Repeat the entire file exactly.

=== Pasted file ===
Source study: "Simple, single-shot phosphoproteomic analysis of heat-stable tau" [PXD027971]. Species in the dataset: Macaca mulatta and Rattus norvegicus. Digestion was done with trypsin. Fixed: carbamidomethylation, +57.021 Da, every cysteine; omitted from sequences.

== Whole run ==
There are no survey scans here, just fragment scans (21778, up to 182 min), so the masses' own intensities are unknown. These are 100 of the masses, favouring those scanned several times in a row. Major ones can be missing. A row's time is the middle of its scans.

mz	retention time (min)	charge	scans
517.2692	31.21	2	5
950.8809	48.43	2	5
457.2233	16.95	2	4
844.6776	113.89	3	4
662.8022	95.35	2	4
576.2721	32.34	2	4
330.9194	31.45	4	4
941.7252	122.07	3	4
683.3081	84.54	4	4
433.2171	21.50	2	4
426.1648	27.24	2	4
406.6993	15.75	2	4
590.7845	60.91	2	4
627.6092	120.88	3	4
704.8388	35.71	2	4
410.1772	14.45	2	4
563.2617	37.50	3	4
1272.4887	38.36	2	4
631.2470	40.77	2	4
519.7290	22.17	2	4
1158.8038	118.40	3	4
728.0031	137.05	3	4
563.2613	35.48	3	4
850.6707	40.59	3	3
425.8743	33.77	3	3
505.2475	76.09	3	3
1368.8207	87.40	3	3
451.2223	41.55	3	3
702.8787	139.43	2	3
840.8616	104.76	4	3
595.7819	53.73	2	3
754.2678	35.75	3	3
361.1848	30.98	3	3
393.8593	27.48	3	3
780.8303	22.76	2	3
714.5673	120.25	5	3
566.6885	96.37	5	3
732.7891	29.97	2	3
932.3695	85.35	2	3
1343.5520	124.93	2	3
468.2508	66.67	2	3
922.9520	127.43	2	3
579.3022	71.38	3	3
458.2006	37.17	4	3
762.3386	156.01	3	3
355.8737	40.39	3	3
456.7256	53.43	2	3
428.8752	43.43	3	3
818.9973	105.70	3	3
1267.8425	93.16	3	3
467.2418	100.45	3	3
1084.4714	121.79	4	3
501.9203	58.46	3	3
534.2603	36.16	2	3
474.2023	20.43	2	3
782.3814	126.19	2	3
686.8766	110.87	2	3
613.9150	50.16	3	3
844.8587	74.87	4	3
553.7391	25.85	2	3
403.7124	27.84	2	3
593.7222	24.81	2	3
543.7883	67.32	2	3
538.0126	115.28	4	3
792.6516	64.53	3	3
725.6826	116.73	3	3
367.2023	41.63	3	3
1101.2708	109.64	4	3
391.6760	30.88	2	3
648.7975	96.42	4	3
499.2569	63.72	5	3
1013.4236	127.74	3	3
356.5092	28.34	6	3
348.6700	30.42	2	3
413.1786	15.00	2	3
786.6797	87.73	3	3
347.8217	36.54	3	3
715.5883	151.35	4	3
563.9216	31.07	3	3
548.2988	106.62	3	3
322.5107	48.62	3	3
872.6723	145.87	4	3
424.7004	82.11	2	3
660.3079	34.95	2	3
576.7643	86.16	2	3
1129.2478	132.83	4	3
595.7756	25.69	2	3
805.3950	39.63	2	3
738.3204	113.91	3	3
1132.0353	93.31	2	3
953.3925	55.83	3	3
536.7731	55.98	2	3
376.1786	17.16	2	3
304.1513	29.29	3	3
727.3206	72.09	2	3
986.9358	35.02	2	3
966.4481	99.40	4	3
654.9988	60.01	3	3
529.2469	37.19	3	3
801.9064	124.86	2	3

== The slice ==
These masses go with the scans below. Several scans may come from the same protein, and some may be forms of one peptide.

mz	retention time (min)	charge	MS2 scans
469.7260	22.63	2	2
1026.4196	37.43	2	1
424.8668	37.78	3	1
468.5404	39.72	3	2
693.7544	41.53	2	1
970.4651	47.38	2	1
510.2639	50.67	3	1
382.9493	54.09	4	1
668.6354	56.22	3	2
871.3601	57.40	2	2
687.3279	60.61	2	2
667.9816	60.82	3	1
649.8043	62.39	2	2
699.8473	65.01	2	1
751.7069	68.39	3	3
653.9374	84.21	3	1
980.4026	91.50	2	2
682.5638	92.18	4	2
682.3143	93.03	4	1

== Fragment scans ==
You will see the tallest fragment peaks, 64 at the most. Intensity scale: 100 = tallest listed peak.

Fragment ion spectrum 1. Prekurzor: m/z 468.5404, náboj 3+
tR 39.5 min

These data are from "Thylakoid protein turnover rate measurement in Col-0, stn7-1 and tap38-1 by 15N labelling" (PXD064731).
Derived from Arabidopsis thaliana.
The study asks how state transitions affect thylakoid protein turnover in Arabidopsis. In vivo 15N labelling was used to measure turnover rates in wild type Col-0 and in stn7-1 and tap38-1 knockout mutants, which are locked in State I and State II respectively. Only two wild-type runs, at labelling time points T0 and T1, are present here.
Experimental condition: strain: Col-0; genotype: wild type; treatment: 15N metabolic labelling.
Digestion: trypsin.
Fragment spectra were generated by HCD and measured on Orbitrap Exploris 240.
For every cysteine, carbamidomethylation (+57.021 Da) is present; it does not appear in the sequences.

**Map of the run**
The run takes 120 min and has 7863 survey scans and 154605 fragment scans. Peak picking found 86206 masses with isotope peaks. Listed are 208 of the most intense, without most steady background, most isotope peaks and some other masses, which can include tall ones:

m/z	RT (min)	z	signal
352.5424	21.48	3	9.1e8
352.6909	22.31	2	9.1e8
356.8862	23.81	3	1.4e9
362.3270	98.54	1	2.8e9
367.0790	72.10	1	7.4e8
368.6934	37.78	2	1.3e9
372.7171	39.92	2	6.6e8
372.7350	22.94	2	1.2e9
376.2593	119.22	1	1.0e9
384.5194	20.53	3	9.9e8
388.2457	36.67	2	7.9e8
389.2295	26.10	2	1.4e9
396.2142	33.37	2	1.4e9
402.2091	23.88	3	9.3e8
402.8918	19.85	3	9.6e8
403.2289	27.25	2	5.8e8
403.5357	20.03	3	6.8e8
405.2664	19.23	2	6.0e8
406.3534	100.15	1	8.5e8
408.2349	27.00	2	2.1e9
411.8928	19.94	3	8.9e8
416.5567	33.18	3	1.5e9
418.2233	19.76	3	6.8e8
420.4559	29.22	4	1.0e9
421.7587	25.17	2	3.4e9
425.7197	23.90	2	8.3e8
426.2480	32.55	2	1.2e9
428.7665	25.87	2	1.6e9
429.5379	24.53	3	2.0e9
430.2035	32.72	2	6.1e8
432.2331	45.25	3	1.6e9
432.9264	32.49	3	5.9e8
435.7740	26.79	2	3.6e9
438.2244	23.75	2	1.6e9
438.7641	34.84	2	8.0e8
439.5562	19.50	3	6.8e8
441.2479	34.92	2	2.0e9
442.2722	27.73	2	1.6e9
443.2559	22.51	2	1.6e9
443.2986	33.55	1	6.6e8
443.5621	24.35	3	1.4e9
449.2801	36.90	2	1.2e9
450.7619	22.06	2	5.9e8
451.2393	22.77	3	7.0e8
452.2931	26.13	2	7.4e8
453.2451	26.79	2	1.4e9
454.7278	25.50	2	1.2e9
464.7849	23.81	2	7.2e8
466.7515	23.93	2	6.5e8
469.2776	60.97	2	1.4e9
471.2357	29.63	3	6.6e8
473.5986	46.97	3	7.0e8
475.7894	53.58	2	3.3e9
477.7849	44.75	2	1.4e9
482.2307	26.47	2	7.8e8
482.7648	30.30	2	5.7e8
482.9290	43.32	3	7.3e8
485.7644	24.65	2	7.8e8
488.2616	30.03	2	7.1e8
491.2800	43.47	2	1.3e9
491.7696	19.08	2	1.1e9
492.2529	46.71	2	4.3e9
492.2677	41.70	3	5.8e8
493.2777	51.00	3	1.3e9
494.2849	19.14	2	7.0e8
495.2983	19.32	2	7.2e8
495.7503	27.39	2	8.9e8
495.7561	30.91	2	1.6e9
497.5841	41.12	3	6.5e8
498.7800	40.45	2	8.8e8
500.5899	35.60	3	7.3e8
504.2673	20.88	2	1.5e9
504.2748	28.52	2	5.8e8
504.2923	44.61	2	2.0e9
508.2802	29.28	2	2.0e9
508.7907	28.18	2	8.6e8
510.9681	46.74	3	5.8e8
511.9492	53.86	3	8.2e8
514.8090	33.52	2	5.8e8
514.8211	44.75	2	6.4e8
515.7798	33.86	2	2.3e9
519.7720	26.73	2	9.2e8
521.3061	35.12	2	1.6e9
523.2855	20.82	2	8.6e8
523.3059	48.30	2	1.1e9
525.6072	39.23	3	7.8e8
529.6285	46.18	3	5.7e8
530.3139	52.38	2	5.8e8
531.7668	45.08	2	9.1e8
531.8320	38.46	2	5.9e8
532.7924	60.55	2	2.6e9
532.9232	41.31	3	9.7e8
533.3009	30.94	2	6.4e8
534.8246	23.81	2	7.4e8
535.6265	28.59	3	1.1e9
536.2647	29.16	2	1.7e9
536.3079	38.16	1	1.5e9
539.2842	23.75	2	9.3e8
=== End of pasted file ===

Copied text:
Source study: "Simple, single-shot phosphoproteomic analysis of heat-stable tau" [PXD027971]. Species in the dataset: Macaca mulatta and Rattus norvegicus. Digestion was done with trypsin. Fixed: carbamidomethylation, +57.021 Da, every cysteine; omitted from sequences.

== Whole run ==
There are no survey scans here, just fragment scans (21778, up to 182 min), so the masses' own intensities are unknown. These are 100 of the masses, favouring those scanned several times in a row. Major ones can be missing. A row's time is the middle of its scans.

mz	retention time (min)	charge	scans
517.2692	31.21	2	5
950.8809	48.43	2	5
457.2233	16.95	2	4
844.6776	113.89	3	4
662.8022	95.35	2	4
576.2721	32.34	2	4
330.9194	31.45	4	4
941.7252	122.07	3	4
683.3081	84.54	4	4
433.2171	21.50	2	4
426.1648	27.24	2	4
406.6993	15.75	2	4
590.7845	60.91	2	4
627.6092	120.88	3	4
704.8388	35.71	2	4
410.1772	14.45	2	4
563.2617	37.50	3	4
1272.4887	38.36	2	4
631.2470	40.77	2	4
519.7290	22.17	2	4
1158.8038	118.40	3	4
728.0031	137.05	3	4
563.2613	35.48	3	4
850.6707	40.59	3	3
425.8743	33.77	3	3
505.2475	76.09	3	3
1368.8207	87.40	3	3
451.2223	41.55	3	3
702.8787	139.43	2	3
840.8616	104.76	4	3
595.7819	53.73	2	3
754.2678	35.75	3	3
361.1848	30.98	3	3
393.8593	27.48	3	3
780.8303	22.76	2	3
714.5673	120.25	5	3
566.6885	96.37	5	3
732.7891	29.97	2	3
932.3695	85.35	2	3
1343.5520	124.93	2	3
468.2508	66.67	2	3
922.9520	127.43	2	3
579.3022	71.38	3	3
458.2006	37.17	4	3
762.3386	156.01	3	3
355.8737	40.39	3	3
456.7256	53.43	2	3
428.8752	43.43	3	3
818.9973	105.70	3	3
1267.8425	93.16	3	3
467.2418	100.45	3	3
1084.4714	121.79	4	3
501.9203	58.46	3	3
534.2603	36.16	2	3
474.2023	20.43	2	3
782.3814	126.19	2	3
686.8766	110.87	2	3
613.9150	50.16	3	3
844.8587	74.87	4	3
553.7391	25.85	2	3
403.7124	27.84	2	3
593.7222	24.81	2	3
543.7883	67.32	2	3
538.0126	115.28	4	3
792.6516	64.53	3	3
725.6826	116.73	3	3
367.2023	41.63	3	3
1101.2708	109.64	4	3
391.6760	30.88	2	3
648.7975	96.42	4	3
499.2569	63.72	5	3
1013.4236	127.74	3	3
356.5092	28.34	6	3
348.6700	30.42	2	3
413.1786	15.00	2	3
786.6797	87.73	3	3
347.8217	36.54	3	3
715.5883	151.35	4	3
563.9216	31.07	3	3
548.2988	106.62	3	3
322.5107	48.62	3	3
872.6723	145.87	4	3
424.7004	82.11	2	3
660.3079	34.95	2	3
576.7643	86.16	2	3
1129.2478	132.83	4	3
595.7756	25.69	2	3
805.3950	39.63	2	3
738.3204	113.91	3	3
1132.0353	93.31	2	3
953.3925	55.83	3	3
536.7731	55.98	2	3
376.1786	17.16	2	3
304.1513	29.29	3	3
727.3206	72.09	2	3
986.9358	35.02	2	3
966.4481	99.40	4	3
654.9988	60.01	3	3
529.2469	37.19	3	3
801.9064	124.86	2	3

== The slice ==
These masses go with the scans below. Several scans may come from the same protein, and some may be forms of one peptide.

mz	retention time (min)	charge	MS2 scans
469.7260	22.63	2	2
1026.4196	37.43	2	1
424.8668	37.78	3	1
468.5404	39.72	3	2
693.7544	41.53	2	1
970.4651	47.38	2	1
510.2639	50.67	3	1
382.9493	54.09	4	1
668.6354	56.22	3	2
871.3601	57.40	2	2
687.3279	60.61	2	2
667.9816	60.82	3	1
649.8043	62.39	2	2
699.8473	65.01	2	1
751.7069	68.39	3	3
653.9374	84.21	3	1
980.4026	91.50	2	2
682.5638	92.18	4	2
682.3143	93.03	4	1

== Fragment scans ==
You will see the tallest fragment peaks, 64 at the most. Intensity scale: 100 = tallest listed peak.

Fragment ion spectrum 1. Prekurzor: m/z 468.5404, náboj 3+
tR 39.5 min

These data are from "Thylakoid protein turnover rate measurement in Col-0, stn7-1 and tap38-1 by 15N labelling" (PXD064731).
Derived from Arabidopsis thaliana.
The study asks how state transitions affect thylakoid protein turnover in Arabidopsis. In vivo 15N labelling was used to measure turnover rates in wild type Col-0 and in stn7-1 and tap38-1 knockout mutants, which are locked in State I and State II respectively. Only two wild-type runs, at labelling time points T0 and T1, are present here.
Experimental condition: strain: Col-0; genotype: wild type; treatment: 15N metabolic labelling.
Digestion: trypsin.
Fragment spectra were generated by HCD and measured on Orbitrap Exploris 240.
For every cysteine, carbamidomethylation (+57.021 Da) is present; it does not appear in the sequences.

**Map of the run**
The run takes 120 min and has 7863 survey scans and 154605 fragment scans. Peak picking found 86206 masses with isotope peaks. Listed are 208 of the most intense, without most steady background, most isotope peaks and some other masses, which can include tall ones:

m/z	RT (min)	z	signal
352.5424	21.48	3	9.1e8
352.6909	22.31	2	9.1e8
356.8862	23.81	3	1.4e9
362.3270	98.54	1	2.8e9
367.0790	72.10	1	7.4e8
368.6934	37.78	2	1.3e9
372.7171	39.92	2	6.6e8
372.7350	22.94	2	1.2e9
376.2593	119.22	1	1.0e9
384.5194	20.53	3	9.9e8
388.2457	36.67	2	7.9e8
389.2295	26.10	2	1.4e9
396.2142	33.37	2	1.4e9
402.2091	23.88	3	9.3e8
402.8918	19.85	3	9.6e8
403.2289	27.25	2	5.8e8
403.5357	20.03	3	6.8e8
405.2664	19.23	2	6.0e8
406.3534	100.15	1	8.5e8
408.2349	27.00	2	2.1e9
411.8928	19.94	3	8.9e8
416.5567	33.18	3	1.5e9
418.2233	19.76	3	6.8e8
420.4559	29.22	4	1.0e9
421.7587	25.17	2	3.4e9
425.7197	23.90	2	8.3e8
426.2480	32.55	2	1.2e9
428.7665	25.87	2	1.6e9
429.5379	24.53	3	2.0e9
430.2035	32.72	2	6.1e8
432.2331	45.25	3	1.6e9
432.9264	32.49	3	5.9e8
435.7740	26.79	2	3.6e9
438.2244	23.75	2	1.6e9
438.7641	34.84	2	8.0e8
439.5562	19.50	3	6.8e8
441.2479	34.92	2	2.0e9
442.2722	27.73	2	1.6e9
443.2559	22.51	2	1.6e9
443.2986	33.55	1	6.6e8
443.5621	24.35	3	1.4e9
449.2801	36.90	2	1.2e9
450.7619	22.06	2	5.9e8
451.2393	22.77	3	7.0e8
452.2931	26.13	2	7.4e8
453.2451	26.79	2	1.4e9
454.7278	25.50	2	1.2e9
464.7849	23.81	2	7.2e8
466.7515	23.93	2	6.5e8
469.2776	60.97	2	1.4e9
471.2357	29.63	3	6.6e8
473.5986	46.97	3	7.0e8
475.7894	53.58	2	3.3e9
477.7849	44.75	2	1.4e9
482.2307	26.47	2	7.8e8
482.7648	30.30	2	5.7e8
482.9290	43.32	3	7.3e8
485.7644	24.65	2	7.8e8
488.2616	30.03	2	7.1e8
491.2800	43.47	2	1.3e9
491.7696	19.08	2	1.1e9
492.2529	46.71	2	4.3e9
492.2677	41.70	3	5.8e8
493.2777	51.00	3	1.3e9
494.2849	19.14	2	7.0e8
495.2983	19.32	2	7.2e8
495.7503	27.39	2	8.9e8
495.7561	30.91	2	1.6e9
497.5841	41.12	3	6.5e8
498.7800	40.45	2	8.8e8
500.5899	35.60	3	7.3e8
504.2673	20.88	2	1.5e9
504.2748	28.52	2	5.8e8
504.2923	44.61	2	2.0e9
508.2802	29.28	2	2.0e9
508.7907	28.18	2	8.6e8
510.9681	46.74	3	5.8e8
511.9492	53.86	3	8.2e8
514.8090	33.52	2	5.8e8
514.8211	44.75	2	6.4e8
515.7798	33.86	2	2.3e9
519.7720	26.73	2	9.2e8
521.3061	35.12	2	1.6e9
523.2855	20.82	2	8.6e8
523.3059	48.30	2	1.1e9
525.6072	39.23	3	7.8e8
529.6285	46.18	3	5.7e8
530.3139	52.38	2	5.8e8
531.7668	45.08	2	9.1e8
531.8320	38.46	2	5.9e8
532.7924	60.55	2	2.6e9
532.9232	41.31	3	9.7e8
533.3009	30.94	2	6.4e8
534.8246	23.81	2	7.4e8
535.6265	28.59	3	1.1e9
536.2647	29.16	2	1.7e9
536.3079	38.16	1	1.5e9
539.2842	23.75	2	9.3e8